Another reason is that I don’t think there is such a thing as objective, universal justice that applies to every creature in the universe equally. I do believe that there is a larger cosmic balance, but I don’t think it has much to do with the fate of individuals. Not to mention that “good” and “evil” are subjective terms that every culture, even every person, defines differently. People are often too quick to believe that their god(s) agree with their personal sense of morality and that their god(s) will dish out rewards and punishment based on what they personally perceive as “good” and “evil”.

And lastly, I’m not even sure about the nature of the divine and the gods and if they’re even interested in punishing individuals. Not to mention that the idea of divine retribution isn’t universal to all faiths and cultures or inherently linked to an afterlife. Take the Norse for instance. The only divine intervention after death seems to be that one half of fallen warriors go to Odin’s Valhalla and the other half gets to hang out with Freya. How exactly the rest spend the afterlife is uncertain. Sure, considering Norse warrior culture, there may be some degree of judgment involved here (in the sense of “good warrior” = “good person”, see my comment on different definitions of “good” and “evil” above), but apart from that the Norse really didn’t seem to expect to be formally judged by their gods after death. Certainly not in the way it happens in Abrahamic religions or, say, the Egyptian’s weighing of the heart. So while they believed in an afterlife, it doesn’t seem to be based on virtue or “punishing the wicked” or anything like that.

Phew! That turned out much longer than I intended. I guess my main point here is that what kind of afterlife (or lack thereof) people belief in is way more complicated than just fear of punishment. It really depends on their view of life, the universe and everything.

 
I never said I deny divine reward, it is not my topic though as I have met no person who is a theist and denies divine reward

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Re: Divine Punishment in the afterlife?
« Reply #12 on: February 14, 2014, 04:18:50 pm »
Quote from: Shaykh Sha'ir Abdullah;139850
I never said I deny divine reward, it is not my topic though as I have met no person who is a theist and denies divine reward

 
I find that whenever statements like that are made, someone comes along to prove them wrong almost immediately.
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Shaykh Sha'ir Abdullah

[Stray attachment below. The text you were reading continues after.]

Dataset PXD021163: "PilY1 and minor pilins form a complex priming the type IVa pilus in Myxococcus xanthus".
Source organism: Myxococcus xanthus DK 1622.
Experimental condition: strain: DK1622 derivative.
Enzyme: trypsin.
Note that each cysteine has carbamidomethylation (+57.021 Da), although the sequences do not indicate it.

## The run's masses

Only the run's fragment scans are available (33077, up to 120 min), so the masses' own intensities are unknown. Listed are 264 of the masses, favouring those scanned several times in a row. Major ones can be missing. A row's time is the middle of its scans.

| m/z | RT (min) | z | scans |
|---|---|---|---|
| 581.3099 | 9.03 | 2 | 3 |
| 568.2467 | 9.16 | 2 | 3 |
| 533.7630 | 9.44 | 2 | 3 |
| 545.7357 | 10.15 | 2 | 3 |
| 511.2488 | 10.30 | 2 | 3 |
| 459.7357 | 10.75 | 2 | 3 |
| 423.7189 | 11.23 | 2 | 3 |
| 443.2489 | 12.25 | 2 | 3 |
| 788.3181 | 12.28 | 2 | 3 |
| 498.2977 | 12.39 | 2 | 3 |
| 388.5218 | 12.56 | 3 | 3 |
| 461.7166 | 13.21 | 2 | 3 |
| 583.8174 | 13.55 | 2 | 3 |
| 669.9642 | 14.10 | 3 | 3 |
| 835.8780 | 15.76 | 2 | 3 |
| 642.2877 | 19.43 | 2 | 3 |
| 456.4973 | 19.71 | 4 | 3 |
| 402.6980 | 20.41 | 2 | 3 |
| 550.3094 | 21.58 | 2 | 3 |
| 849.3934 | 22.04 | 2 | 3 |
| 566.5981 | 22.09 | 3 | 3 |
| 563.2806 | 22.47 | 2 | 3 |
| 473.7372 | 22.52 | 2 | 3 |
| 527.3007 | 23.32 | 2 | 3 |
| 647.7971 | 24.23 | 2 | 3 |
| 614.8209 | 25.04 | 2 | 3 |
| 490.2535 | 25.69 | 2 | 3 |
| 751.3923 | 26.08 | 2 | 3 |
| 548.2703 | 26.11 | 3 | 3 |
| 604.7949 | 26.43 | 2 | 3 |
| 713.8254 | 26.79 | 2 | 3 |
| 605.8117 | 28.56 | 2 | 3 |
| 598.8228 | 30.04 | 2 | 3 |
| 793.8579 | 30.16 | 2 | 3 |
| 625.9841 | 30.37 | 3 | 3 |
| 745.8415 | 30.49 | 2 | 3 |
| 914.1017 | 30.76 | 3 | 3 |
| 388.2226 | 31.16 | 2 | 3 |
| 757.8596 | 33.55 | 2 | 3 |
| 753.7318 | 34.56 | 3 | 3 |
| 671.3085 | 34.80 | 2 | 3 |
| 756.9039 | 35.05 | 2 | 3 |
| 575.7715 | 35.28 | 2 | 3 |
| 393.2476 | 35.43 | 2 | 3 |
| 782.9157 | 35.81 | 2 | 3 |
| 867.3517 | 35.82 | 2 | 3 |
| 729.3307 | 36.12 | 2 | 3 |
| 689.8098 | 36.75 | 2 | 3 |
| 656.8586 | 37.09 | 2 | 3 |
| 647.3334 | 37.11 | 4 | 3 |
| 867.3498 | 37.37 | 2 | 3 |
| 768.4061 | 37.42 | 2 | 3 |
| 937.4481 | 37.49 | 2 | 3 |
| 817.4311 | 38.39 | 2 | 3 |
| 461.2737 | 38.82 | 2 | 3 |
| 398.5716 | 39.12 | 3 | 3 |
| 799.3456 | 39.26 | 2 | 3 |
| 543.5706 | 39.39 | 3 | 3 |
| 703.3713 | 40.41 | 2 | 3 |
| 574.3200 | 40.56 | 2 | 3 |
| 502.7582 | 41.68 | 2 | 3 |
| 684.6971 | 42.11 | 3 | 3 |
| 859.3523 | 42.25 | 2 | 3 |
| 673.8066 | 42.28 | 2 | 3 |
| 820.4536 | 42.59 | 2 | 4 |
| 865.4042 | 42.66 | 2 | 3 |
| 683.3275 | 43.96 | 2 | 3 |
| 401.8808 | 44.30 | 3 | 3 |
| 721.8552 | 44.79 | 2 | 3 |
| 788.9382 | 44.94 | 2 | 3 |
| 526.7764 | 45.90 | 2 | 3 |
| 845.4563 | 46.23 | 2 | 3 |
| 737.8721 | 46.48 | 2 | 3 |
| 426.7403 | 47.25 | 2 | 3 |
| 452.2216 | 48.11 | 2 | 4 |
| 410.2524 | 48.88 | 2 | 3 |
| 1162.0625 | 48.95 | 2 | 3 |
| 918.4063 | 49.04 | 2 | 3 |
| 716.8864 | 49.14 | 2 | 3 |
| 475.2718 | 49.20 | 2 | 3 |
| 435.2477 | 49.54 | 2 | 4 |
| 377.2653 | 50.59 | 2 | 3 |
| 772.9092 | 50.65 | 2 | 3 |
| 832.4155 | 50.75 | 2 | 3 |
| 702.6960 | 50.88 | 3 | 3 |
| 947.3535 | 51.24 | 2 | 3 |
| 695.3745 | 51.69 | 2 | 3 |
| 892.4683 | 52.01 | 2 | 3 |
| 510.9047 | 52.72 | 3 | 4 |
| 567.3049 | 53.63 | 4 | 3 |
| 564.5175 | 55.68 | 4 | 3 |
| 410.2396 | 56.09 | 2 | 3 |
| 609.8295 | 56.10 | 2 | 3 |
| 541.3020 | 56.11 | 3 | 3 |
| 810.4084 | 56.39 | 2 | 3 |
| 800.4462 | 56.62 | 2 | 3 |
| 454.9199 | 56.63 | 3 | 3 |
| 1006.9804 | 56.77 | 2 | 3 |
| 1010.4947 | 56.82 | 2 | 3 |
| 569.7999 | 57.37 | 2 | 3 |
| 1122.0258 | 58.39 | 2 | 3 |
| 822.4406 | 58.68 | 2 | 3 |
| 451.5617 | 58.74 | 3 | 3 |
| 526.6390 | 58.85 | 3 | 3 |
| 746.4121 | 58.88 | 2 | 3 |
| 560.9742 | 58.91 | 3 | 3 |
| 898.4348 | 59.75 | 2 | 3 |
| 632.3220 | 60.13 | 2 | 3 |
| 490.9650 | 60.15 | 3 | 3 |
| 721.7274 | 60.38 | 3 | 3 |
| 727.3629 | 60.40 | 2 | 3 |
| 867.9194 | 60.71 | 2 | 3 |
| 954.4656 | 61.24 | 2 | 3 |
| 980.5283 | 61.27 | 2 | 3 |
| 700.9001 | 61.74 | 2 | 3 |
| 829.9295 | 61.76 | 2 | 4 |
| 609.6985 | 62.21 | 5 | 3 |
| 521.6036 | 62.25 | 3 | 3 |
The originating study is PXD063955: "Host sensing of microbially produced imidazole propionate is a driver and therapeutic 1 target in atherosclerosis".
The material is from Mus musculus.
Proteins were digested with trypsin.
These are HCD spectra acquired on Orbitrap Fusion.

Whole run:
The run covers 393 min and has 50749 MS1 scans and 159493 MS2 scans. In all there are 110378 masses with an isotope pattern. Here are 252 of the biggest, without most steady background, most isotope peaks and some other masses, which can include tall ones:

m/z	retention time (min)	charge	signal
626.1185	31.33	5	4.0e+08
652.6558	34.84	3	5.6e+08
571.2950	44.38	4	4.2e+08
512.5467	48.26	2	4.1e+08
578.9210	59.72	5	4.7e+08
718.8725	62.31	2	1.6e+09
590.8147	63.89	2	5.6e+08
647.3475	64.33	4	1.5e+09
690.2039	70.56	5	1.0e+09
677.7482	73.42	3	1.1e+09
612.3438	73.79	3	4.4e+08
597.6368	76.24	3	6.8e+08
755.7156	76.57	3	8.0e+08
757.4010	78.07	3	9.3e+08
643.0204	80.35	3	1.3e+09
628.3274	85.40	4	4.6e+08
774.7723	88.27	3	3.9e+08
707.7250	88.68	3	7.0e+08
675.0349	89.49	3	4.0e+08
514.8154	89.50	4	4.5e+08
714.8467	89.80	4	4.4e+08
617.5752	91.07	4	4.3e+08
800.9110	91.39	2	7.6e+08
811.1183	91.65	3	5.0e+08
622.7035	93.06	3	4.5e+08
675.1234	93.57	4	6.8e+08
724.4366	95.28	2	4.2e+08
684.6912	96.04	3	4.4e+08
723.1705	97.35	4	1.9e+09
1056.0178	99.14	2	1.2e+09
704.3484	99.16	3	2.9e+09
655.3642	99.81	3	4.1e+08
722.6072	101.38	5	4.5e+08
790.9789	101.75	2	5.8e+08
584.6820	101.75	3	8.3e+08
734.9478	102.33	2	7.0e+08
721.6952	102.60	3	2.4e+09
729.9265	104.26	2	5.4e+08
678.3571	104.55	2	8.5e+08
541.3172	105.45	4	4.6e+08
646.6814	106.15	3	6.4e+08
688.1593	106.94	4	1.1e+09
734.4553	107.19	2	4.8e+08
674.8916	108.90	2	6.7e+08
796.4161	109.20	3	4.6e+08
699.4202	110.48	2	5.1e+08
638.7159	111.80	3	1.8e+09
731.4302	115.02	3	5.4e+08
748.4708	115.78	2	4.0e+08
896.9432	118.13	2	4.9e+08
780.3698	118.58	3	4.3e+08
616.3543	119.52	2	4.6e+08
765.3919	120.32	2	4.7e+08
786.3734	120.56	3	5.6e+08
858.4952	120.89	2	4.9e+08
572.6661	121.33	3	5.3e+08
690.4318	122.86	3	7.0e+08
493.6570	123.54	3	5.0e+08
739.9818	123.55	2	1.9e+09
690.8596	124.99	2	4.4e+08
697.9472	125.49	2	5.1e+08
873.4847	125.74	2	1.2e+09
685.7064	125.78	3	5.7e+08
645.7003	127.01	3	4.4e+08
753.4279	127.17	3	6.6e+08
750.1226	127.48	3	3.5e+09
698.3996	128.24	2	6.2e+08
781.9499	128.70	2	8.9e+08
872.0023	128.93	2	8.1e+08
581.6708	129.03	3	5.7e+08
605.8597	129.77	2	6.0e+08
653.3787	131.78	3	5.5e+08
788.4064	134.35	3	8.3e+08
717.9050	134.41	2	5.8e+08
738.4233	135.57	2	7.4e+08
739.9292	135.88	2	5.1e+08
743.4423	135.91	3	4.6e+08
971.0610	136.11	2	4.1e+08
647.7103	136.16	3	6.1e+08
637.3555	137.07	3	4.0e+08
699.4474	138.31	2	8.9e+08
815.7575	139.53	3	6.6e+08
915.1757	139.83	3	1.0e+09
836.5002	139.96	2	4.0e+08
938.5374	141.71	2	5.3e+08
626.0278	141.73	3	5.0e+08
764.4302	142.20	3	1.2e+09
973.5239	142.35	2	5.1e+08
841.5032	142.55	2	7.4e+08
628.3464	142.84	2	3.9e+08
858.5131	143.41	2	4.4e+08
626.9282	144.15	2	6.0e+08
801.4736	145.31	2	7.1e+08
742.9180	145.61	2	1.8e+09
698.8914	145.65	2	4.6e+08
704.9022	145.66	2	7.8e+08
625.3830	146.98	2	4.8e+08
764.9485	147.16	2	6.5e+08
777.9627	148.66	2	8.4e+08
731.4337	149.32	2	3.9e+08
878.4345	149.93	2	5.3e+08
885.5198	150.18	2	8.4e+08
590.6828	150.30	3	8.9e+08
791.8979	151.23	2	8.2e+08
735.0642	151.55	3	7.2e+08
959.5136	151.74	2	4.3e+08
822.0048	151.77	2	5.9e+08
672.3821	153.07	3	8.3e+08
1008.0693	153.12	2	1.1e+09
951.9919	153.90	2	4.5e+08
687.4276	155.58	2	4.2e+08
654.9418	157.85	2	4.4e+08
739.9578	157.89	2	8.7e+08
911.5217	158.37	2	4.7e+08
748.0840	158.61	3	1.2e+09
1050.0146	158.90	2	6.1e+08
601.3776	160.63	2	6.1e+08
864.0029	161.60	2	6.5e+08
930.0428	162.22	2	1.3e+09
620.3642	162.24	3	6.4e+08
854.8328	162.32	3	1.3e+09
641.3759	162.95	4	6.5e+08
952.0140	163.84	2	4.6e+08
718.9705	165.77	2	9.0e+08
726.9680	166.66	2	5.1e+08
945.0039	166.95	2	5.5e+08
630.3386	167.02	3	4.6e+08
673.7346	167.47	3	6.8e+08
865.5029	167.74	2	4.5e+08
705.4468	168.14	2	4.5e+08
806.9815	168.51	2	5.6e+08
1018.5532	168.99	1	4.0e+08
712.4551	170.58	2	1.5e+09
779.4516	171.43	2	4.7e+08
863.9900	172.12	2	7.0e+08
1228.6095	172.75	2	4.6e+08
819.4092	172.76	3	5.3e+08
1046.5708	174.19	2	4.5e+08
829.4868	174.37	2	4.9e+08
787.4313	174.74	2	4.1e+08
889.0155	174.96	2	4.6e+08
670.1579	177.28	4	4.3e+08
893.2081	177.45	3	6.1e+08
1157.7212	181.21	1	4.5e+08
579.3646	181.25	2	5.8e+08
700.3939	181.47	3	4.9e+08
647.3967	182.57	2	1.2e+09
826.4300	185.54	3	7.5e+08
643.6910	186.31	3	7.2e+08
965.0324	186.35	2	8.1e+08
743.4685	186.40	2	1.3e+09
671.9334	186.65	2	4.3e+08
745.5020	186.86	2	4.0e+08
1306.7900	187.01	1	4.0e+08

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Re: Divine Punishment in the afterlife?
« Reply #13 on: February 14, 2014, 04:57:55 pm »
Quote from: Jack;139815
Aside from what's already been said about reincarnation including a kind of afterlife, there are belief systems in which reincarnation is predicated on meeting standards of morality and behavior - Hinduism and Buddhism come to mind. Lord Yama would probably be a bit put out if you suggested his afterlife didn't count because reincarnation was an option. ;) You're holding up a false dichotomy there.

 
I am not creating a false dichotomy here, you are. You are assuming I deny reincarnation when I said that every sort of afterlife is plausible. I am only interested in why so many pagans choose reincarnation over the more typicall received afterlife supported by the origin of the pagan practice.
I am fairly certain that Nordics, Sumerians, nor Greeks(mostly) associated the concept of reincarnation as an afterlife nor did many know of it.

Maybe I am just being a purist and going under the assumption that if you pick something you should stick with it in its' purest form. I am not a great eclectic :ashamed: I admit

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Re: Divine Punishment in the afterlife?
« Reply #14 on: February 14, 2014, 05:05:11 pm »
Quote from: Shaykh Sha'ir Abdullah;139860
I am not creating a false dichotomy here, you are. You are assuming I deny reincarnation when I said that every sort of afterlife is plausible. I am only interested in why so many pagans choose reincarnation over the more typicall received afterlife supported by the origin of the pagan practice.
I am fairly certain that Nordics, Sumerians, nor Greeks(mostly) associated the concept of reincarnation as an afterlife nor did many know of it.

Maybe I am just being a purist and going under the assumption that if you pick something you should stick with it in its' purest form. I am not a great eclectic :ashamed: I admit

 
You say choose, like people were formally presented with a set of options. I would say that people do not 'choose' their afterlife in any explicit sense. Knowledge and justification for the afterlife/reincarnation flow on from the general philosophy of the religion and it's practices. In this way, the afterlife is essentially the logical conclusion of a religions principles. It is not something that is chosen per se.